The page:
Madelon is welcomed back to the Familiehuis Daniel den Hoed in Rotterdam with hugs and smiles after our few days in Maastricht. It’s been her home since early April and her treatment only finished a week ago. Her empathy is infectious and both staff and residents are happy to see her smile.
The Daniel den Hoed Foundation raises money for scientific research at the Erasmus MC Cancer Institute. The Familiehuis is a social welfare facility where families of cancer patients can stay close to the Institute and hospital. Each resident has their own spacious apartment and shares communal kitchens, dining and lounge areas while undergoing postoperative treatment.
The current facility was opened in May 2021 and is a major achievement of the Netherlands Health Service. Since 1992, the Roparun Foundation has organised an annual non-stop relay race from Rotterdam to Paris (530km) to raise funds for cancer charities. They now extend this to walking and cycling events.
Surprise Day 1 – Delft
Madelon arranged a trip to the Delft Porcelain Factory with a two-hour workshop for us to learn how to decorate a tile of our choice that will be fired and sent on to us. What better way of understanding the craftsmanship and skill that goes into every Delft blue porcelain creation. Delft porcelain is more difficult to make than Spanish Lladro or English Royal Doulton because of the quality of the local clay.
A canal trip is next on our agenda. These provide local students with income from acting as guides. Delft is the centre for water management studies. Its connection by canal to the Port of Rotterdam made it the source and destination of exports and imports of the Dutch East India Company for centuries.
They learned water management the hard way. The canal water was used to make both beer and soap. But poor control of effluents makes for soapy beer!
Like all Dutch cities, Delft is full of bicycles. Every year many are pulled out of the canal. Where else does a student dispose of their bike when they graduate?
The Dutch alternative to the poll tax was a window tax. Every homeowner wants a door and windows opening onto the canal. But fail to pay your window tax and one was boarded up. One house doesn’t have a door. It’s at the rear where there’s only one kitchen window. Is that tax evasion?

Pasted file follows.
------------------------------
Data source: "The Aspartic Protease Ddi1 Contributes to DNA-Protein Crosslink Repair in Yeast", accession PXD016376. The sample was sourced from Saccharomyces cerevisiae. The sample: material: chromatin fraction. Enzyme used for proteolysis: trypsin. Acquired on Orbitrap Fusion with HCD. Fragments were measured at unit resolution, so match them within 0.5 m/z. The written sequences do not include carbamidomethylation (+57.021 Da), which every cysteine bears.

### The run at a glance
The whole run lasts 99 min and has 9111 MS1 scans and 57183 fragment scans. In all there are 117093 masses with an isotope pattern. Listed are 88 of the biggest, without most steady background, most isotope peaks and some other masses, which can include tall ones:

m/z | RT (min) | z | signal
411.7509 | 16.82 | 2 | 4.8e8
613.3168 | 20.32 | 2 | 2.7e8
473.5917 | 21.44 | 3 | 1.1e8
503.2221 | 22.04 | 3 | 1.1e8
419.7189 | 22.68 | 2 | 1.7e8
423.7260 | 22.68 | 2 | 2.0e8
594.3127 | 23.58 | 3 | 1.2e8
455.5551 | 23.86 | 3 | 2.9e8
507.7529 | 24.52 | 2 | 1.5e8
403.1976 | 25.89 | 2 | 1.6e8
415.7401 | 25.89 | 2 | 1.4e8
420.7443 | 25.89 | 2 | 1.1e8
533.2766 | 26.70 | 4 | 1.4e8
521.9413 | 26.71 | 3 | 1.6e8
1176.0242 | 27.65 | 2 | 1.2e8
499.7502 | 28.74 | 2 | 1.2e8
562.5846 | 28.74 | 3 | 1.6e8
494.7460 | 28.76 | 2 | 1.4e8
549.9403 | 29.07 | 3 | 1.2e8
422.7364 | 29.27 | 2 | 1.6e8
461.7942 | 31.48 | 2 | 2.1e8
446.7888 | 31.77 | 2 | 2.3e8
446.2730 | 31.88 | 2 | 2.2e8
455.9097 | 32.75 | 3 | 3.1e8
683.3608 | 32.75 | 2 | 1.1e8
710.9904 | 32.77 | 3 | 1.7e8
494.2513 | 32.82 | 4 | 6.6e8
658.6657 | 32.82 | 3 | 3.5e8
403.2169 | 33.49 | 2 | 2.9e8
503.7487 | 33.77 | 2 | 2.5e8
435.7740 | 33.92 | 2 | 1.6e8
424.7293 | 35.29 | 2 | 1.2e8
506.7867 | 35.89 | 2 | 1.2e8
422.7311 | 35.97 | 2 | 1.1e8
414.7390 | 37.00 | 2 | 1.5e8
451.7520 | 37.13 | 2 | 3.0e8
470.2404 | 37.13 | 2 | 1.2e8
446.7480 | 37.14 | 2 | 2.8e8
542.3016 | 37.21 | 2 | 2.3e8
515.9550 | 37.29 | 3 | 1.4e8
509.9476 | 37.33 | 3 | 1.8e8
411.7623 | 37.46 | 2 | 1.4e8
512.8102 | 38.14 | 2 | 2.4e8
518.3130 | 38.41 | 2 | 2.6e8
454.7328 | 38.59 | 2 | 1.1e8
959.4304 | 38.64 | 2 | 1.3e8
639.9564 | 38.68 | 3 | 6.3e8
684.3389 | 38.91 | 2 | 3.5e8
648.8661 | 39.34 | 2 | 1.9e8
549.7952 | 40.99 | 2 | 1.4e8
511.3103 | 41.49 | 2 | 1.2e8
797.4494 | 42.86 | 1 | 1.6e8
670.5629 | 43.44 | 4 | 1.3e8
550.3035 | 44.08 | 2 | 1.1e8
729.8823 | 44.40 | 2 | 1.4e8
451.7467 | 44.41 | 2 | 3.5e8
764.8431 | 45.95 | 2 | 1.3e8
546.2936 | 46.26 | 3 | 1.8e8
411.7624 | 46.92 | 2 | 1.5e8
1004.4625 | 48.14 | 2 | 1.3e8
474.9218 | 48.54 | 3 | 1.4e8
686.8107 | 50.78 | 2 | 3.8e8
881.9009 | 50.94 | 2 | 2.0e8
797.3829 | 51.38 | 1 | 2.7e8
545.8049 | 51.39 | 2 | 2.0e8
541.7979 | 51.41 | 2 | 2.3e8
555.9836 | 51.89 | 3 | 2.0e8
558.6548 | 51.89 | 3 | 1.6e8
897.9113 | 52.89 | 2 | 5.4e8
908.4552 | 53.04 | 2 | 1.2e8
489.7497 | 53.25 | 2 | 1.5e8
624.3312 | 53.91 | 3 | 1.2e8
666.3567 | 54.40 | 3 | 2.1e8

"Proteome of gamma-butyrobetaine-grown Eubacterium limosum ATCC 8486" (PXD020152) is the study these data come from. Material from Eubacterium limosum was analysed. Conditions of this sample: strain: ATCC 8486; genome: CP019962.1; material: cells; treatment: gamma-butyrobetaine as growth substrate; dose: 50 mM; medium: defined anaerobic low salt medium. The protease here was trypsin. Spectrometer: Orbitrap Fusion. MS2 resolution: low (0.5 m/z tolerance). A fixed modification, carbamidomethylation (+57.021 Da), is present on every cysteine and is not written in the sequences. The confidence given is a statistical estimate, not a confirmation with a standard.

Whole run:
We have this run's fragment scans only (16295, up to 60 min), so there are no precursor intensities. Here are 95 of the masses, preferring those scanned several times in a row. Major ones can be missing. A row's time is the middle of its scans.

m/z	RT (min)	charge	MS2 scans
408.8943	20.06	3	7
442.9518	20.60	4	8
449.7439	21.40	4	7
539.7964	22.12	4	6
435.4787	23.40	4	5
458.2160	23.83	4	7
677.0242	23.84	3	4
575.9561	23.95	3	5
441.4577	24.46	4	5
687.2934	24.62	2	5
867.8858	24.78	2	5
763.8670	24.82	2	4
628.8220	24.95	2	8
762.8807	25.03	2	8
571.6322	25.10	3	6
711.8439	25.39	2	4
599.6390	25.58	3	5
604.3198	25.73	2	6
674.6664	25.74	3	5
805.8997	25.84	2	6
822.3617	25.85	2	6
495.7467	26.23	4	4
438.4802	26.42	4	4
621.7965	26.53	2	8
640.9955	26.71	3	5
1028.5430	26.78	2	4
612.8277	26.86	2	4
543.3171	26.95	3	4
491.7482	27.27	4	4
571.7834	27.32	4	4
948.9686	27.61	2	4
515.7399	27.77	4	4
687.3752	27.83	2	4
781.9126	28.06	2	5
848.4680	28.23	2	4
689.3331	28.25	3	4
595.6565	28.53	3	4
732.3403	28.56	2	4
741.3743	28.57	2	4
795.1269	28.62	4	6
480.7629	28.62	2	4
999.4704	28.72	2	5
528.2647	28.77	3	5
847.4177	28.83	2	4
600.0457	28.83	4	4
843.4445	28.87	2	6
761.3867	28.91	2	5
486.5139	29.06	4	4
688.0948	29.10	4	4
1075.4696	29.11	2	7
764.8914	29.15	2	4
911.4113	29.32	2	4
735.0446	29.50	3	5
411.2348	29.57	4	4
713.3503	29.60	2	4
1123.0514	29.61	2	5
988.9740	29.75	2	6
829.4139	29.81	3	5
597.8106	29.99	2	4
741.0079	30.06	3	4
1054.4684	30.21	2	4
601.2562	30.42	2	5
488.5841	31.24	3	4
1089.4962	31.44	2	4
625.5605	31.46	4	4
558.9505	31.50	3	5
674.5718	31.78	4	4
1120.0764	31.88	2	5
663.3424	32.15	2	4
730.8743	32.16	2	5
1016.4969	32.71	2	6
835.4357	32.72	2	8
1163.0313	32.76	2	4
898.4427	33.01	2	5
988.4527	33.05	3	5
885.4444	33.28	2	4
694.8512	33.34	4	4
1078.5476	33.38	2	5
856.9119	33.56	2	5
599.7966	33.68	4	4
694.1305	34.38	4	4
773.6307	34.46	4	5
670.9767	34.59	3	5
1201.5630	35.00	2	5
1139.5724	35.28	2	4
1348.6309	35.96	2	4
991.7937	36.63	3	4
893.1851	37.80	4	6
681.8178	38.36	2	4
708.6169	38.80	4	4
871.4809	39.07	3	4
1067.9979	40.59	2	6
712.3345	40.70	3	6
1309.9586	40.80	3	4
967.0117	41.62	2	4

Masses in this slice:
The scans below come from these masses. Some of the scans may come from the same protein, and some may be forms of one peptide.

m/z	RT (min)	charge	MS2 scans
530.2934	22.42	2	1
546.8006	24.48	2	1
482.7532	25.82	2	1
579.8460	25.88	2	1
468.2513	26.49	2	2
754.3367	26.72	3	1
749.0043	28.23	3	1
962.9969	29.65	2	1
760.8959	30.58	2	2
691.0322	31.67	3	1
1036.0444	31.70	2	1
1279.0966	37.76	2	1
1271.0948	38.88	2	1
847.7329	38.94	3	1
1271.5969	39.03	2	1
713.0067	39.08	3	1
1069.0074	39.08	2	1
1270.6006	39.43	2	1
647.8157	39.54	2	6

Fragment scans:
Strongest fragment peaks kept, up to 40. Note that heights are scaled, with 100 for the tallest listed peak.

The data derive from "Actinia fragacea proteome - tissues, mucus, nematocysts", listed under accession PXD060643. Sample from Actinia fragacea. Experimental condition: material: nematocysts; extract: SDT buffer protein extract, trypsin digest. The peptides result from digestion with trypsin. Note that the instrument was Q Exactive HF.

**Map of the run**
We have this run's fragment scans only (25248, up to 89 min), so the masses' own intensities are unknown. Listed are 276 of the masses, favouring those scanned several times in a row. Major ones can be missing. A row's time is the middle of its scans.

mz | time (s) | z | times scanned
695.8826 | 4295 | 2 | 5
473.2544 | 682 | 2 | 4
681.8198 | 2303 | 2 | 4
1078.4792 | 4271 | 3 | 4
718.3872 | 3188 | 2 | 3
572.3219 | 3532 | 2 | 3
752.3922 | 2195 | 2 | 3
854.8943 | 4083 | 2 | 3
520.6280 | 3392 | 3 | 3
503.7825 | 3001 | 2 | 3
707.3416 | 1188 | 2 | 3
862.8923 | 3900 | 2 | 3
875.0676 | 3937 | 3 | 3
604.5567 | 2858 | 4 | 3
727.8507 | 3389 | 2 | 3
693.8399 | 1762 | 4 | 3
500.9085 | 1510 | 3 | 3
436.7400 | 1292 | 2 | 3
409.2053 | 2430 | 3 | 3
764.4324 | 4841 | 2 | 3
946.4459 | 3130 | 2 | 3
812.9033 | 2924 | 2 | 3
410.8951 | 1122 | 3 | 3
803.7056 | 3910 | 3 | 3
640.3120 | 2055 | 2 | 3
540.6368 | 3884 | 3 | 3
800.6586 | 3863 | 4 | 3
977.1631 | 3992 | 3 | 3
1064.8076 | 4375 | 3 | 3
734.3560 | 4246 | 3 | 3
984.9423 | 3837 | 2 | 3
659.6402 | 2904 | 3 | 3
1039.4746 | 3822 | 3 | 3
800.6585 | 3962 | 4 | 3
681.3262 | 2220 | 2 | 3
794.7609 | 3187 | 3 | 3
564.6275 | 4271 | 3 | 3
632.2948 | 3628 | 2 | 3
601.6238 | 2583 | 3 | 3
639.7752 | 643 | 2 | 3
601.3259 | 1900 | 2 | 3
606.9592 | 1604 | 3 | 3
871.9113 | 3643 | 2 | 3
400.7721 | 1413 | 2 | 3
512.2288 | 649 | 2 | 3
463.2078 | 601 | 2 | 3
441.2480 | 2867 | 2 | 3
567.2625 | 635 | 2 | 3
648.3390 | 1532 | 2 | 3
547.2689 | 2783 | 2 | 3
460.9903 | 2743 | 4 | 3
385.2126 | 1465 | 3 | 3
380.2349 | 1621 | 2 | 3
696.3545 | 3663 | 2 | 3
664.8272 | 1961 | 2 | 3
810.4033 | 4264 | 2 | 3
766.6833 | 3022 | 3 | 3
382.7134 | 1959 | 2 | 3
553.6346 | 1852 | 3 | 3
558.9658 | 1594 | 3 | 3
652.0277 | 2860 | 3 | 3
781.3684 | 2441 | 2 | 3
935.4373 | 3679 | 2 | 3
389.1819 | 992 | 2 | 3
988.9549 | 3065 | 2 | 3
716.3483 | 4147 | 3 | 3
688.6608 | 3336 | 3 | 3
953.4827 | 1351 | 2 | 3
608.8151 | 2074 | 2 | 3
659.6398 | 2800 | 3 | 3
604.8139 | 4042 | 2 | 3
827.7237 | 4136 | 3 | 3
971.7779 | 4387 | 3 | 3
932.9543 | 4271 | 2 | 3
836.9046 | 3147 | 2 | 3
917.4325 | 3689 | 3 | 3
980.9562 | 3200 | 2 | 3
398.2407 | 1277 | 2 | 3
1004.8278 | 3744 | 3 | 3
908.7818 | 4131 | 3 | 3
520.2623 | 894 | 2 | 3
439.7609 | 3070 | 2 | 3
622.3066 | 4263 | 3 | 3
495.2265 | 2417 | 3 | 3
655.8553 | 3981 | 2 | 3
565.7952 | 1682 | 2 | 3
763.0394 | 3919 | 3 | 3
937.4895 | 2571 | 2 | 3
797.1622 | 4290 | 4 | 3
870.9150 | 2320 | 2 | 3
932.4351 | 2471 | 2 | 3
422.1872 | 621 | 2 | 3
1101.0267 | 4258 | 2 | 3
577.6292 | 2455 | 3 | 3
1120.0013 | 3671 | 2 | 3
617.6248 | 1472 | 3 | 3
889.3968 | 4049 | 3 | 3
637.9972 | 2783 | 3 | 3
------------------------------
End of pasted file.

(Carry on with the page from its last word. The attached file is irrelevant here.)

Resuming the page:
Surprise Day 2 – Den Haag (The Hague)
It’s one of the most famous places in the Netherlands. The Peace Palace houses the International Court of Justice and Permanent Court of Arbitration
Outside there is a Peace Tree where visitors post their own message. Mine is “Peace, Harmony and Health for all Mankind.” Madelon’s is “When there’s Peace in your heart, there’s Peace in the World.”
They won’t let Madelon in. She has her Dutch passport and driving licence copies on her phone, but not originals. I have my original UK passport but the tour is in Dutch. I tell the guide we’ve come from Spain to get my EU citizenship back.
A gentleman approaches and addresses me in perfect Queen’s English. He is José Luis Rodriguez de … y …, a Spanish diplomat who is based in their Embassy in Berlin, but here on holiday. We had a long chat during the tour and exchanged business cards. He tells me how easy it would be for me to get Spanish citizenship.
Holland’s National Gallery
A brisk walk takes us to the Mauritshuis, Holland’s equivalent of the National Gallery. It was built in the 17th century, close to the Dutch Houses of Parliament, and named after Johan Maurits, a nephew of William of Orange. William became King William III of England from 1689 to 1702 through marriage to Mary, daughter of King James II. Mary became Queen Mary II but only lived to the age of 32, dying of smallpox.
Now I have seen the originals of Rembrandt, Hans Holbein, Jan Steen and Vermeer’s famous painting “Girl with a Pearl Earring” that originally sold for the equivalent of 26 euros due to its dirty condition.
Time for refreshment
We’re feeling peckish and find the only Spanish Tapas Bar in The Hague. Time for a glass of wine. I’m impressed that every Embassy in this area displays the Ukrainian flag as well as its own. Our days in Holland are numbered but I have yet to see the busy trading port of Rotterdam by boat and Madelon wants to hold a party in the Familiehuis to say thank you to staff, residents, family and friends. There’s more to come folks!